Over 3,500 participants filled the Spokane Pavilion at Spokane Riverfront Park in late October to enjoy the first annual Fall Family Fest.
Presented by the Spokane Alliance for Fentanyl Education (S.A.F.E.), the free concert featured headliner CMT Music Award winner Chris Young.
Young gave a powerful performance, but the reason behind the four-hour event was critical. The event sought to bring awareness about Spokane County’s Fentanyl epidemic, offering information and community resources to help with addiction and recovery.
S.A.F.E., founded in November 2021, is the result of a partnership between the Rayce Rudeen Foundation and the Drug Enforcement Administration – DEA‘s Operation Engage Spokane. The partnership collaborated to build an alliance of community leaders, empowering the community to fight the Fentanyl epidemic.
937 The Mountain‘s Jamie Patrick, Public Safety Communications Manager for the City of Spokane Police Department Julie Humphreys, and KHQ Local News Anchor Claire Graham each emceed the event. Leading up to the show, Patrick, who hosts the Morning Show on 937 The Mountain, promoted the concert daily.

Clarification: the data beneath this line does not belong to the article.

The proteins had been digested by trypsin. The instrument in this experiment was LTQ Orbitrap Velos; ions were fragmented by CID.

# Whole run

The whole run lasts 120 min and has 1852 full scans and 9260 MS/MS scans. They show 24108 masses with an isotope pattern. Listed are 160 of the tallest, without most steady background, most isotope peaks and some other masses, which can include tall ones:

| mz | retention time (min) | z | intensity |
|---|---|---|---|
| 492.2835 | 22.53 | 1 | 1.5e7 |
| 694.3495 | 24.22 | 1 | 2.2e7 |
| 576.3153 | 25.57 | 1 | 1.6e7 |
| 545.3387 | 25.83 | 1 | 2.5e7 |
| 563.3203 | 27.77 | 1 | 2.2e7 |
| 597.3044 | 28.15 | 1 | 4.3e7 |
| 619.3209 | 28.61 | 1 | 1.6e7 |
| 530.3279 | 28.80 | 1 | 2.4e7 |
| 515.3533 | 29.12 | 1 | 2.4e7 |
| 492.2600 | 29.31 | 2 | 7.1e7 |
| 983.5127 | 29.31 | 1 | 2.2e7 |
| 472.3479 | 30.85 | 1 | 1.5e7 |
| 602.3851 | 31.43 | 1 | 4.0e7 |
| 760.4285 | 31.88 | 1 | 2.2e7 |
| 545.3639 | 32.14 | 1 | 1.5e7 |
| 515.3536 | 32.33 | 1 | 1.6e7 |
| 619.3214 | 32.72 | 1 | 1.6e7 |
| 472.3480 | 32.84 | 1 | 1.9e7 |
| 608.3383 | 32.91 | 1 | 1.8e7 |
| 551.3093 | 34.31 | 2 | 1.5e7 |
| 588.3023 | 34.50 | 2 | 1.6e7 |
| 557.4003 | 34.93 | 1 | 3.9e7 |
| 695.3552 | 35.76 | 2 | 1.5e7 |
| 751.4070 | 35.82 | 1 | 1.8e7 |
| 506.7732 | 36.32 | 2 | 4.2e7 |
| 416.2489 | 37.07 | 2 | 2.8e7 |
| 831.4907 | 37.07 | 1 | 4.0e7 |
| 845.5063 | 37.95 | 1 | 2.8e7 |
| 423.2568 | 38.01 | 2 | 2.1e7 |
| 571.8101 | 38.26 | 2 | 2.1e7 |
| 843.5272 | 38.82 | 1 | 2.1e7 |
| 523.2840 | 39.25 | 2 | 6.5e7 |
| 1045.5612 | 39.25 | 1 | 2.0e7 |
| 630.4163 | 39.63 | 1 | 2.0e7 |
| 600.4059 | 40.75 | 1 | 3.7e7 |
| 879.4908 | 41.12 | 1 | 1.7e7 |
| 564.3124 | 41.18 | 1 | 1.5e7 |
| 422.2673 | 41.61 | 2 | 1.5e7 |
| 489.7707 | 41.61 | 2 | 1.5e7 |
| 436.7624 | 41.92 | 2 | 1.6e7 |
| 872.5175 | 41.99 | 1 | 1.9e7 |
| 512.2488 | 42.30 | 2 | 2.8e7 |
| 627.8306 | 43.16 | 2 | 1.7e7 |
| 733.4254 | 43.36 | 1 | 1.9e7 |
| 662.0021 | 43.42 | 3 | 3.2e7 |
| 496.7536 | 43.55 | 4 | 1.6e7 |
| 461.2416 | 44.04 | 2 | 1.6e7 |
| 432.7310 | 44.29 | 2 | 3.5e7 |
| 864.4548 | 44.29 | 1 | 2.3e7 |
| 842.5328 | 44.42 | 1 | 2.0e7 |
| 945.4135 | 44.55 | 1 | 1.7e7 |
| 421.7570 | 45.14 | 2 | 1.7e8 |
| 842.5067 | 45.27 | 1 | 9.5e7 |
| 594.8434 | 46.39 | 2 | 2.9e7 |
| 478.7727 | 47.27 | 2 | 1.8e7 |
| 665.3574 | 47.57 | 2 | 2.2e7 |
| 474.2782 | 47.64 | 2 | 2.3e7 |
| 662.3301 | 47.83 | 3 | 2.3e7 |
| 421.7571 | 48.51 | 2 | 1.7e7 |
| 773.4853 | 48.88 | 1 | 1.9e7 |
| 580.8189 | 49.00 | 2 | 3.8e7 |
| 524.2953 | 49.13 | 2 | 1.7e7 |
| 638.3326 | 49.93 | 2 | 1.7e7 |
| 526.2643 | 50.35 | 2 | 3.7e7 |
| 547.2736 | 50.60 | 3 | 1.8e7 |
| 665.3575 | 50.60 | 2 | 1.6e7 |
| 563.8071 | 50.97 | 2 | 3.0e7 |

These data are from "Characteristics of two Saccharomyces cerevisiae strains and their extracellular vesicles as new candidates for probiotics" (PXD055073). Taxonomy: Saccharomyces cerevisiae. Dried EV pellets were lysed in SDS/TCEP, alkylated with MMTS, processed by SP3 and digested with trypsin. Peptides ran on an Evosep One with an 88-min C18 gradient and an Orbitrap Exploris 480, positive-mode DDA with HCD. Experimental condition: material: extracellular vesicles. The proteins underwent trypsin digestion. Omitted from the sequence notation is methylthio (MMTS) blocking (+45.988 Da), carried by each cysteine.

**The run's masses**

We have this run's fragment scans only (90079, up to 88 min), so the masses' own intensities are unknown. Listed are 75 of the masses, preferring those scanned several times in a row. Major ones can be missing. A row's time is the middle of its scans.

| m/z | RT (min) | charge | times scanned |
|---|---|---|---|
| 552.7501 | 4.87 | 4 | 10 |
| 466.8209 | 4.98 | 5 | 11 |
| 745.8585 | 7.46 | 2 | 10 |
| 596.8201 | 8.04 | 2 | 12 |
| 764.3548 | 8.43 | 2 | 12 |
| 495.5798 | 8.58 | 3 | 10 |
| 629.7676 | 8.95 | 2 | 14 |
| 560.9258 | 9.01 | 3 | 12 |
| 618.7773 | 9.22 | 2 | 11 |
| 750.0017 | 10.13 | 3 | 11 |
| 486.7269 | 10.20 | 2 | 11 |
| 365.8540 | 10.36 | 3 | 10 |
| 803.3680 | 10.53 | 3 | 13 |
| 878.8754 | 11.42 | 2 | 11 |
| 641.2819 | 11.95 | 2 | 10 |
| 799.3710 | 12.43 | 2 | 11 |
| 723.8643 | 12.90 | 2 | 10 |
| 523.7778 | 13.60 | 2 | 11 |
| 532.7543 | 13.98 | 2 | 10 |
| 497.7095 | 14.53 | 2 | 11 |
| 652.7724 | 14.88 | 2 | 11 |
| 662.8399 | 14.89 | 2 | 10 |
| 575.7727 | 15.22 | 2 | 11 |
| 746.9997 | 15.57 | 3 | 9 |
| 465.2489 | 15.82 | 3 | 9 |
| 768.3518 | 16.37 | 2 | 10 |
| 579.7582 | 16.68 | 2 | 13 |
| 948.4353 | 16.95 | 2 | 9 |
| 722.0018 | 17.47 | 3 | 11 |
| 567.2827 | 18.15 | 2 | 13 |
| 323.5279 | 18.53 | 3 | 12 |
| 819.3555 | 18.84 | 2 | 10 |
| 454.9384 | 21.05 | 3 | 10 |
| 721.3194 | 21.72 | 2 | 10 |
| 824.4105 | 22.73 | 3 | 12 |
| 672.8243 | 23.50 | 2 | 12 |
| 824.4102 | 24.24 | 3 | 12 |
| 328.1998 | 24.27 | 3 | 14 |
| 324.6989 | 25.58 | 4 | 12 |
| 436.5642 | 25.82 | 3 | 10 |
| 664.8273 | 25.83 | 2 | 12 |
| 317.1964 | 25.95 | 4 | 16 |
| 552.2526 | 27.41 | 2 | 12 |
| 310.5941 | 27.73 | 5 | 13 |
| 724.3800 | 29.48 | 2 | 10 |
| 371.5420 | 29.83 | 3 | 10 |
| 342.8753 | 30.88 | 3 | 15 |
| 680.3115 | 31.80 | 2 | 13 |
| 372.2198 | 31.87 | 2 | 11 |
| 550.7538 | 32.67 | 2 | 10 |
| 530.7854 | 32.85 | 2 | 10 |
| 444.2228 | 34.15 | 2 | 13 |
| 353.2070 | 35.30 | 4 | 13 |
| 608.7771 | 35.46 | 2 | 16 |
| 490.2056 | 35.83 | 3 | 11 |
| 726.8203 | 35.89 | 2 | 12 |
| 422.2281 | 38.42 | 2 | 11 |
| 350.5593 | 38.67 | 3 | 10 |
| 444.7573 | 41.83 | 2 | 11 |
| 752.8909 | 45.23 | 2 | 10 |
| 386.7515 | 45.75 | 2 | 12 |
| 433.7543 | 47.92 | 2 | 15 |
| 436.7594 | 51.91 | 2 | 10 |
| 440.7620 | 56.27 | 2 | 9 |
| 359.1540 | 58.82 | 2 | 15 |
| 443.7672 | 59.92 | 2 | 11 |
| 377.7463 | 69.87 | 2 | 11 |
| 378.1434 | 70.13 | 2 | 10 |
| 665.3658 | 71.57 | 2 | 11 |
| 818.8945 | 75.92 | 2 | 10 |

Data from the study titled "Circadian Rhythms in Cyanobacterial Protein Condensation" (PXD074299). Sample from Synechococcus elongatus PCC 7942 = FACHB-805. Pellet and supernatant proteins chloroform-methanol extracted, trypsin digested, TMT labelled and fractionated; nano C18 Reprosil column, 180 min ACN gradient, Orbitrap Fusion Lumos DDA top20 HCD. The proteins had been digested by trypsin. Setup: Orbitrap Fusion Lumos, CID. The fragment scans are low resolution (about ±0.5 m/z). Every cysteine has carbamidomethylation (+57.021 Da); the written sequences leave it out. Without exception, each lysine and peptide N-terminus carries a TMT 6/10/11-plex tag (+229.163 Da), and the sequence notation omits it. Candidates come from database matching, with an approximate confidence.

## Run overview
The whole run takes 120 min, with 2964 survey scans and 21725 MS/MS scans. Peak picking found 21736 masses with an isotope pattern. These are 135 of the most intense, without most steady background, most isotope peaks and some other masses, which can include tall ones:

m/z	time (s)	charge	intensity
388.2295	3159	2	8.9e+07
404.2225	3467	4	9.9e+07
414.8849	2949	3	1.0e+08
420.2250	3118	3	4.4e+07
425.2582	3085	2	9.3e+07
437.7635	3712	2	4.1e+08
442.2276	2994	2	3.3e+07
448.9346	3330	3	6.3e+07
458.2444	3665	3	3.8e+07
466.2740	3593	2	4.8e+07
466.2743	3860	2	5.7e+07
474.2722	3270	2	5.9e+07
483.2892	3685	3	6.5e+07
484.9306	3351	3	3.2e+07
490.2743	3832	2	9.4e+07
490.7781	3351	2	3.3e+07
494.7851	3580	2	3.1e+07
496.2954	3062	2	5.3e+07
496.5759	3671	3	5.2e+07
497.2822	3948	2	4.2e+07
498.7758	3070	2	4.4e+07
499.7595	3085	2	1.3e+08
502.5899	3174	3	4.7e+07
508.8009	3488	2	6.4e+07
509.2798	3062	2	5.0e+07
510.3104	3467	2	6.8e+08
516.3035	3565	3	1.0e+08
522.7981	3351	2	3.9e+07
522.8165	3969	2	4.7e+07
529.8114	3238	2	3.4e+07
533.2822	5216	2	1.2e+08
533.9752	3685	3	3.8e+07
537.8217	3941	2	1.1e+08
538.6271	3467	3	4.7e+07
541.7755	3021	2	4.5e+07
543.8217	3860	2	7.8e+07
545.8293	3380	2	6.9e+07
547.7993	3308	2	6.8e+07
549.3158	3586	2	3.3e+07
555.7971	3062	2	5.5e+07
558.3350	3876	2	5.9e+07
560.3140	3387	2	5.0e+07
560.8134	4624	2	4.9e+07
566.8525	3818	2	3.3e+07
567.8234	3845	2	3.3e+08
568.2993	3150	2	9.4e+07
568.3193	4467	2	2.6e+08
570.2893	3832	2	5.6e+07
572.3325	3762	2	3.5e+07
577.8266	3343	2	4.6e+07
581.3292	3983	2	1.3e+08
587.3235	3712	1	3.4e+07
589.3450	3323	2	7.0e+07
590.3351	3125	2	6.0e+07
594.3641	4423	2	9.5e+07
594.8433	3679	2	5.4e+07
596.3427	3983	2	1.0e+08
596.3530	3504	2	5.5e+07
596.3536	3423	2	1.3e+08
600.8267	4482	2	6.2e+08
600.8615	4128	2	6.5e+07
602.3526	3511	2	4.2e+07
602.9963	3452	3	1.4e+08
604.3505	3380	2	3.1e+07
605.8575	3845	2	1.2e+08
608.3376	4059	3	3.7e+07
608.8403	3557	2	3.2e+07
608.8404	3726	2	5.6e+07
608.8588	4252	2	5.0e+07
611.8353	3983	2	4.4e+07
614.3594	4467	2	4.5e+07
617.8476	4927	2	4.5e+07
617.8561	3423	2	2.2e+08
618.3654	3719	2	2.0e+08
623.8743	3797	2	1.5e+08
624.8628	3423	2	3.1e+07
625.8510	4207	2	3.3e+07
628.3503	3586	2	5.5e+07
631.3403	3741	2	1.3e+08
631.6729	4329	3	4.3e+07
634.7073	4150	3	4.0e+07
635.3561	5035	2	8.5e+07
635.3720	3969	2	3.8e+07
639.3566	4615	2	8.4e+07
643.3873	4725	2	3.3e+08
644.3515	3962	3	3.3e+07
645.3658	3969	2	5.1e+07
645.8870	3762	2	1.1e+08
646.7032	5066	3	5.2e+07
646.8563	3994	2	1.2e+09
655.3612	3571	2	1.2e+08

Setting an impassioned tone, all three emcees walked the Pavilion floor to interact with the crowd during musical performances. In addition, they spent time educating attendees about the dangers of Fentanyl and its impact on the community.
The impact is staggering. Approximately 275 lives are lost daily to overdoses and poisonings, equating to one person dying every 5.25 minutes.
Fentanyl doesn’t discriminate. It can be found anywhere, in any neighborhood. Including a two-year-old, a grandmother, and a teenager, ingesting the synthetic opioid Fentanyl accounted for over 88 deaths in Spokane County over the past year.
We must unite and work together. It’s the only way to end the epidemic of Fentanyl.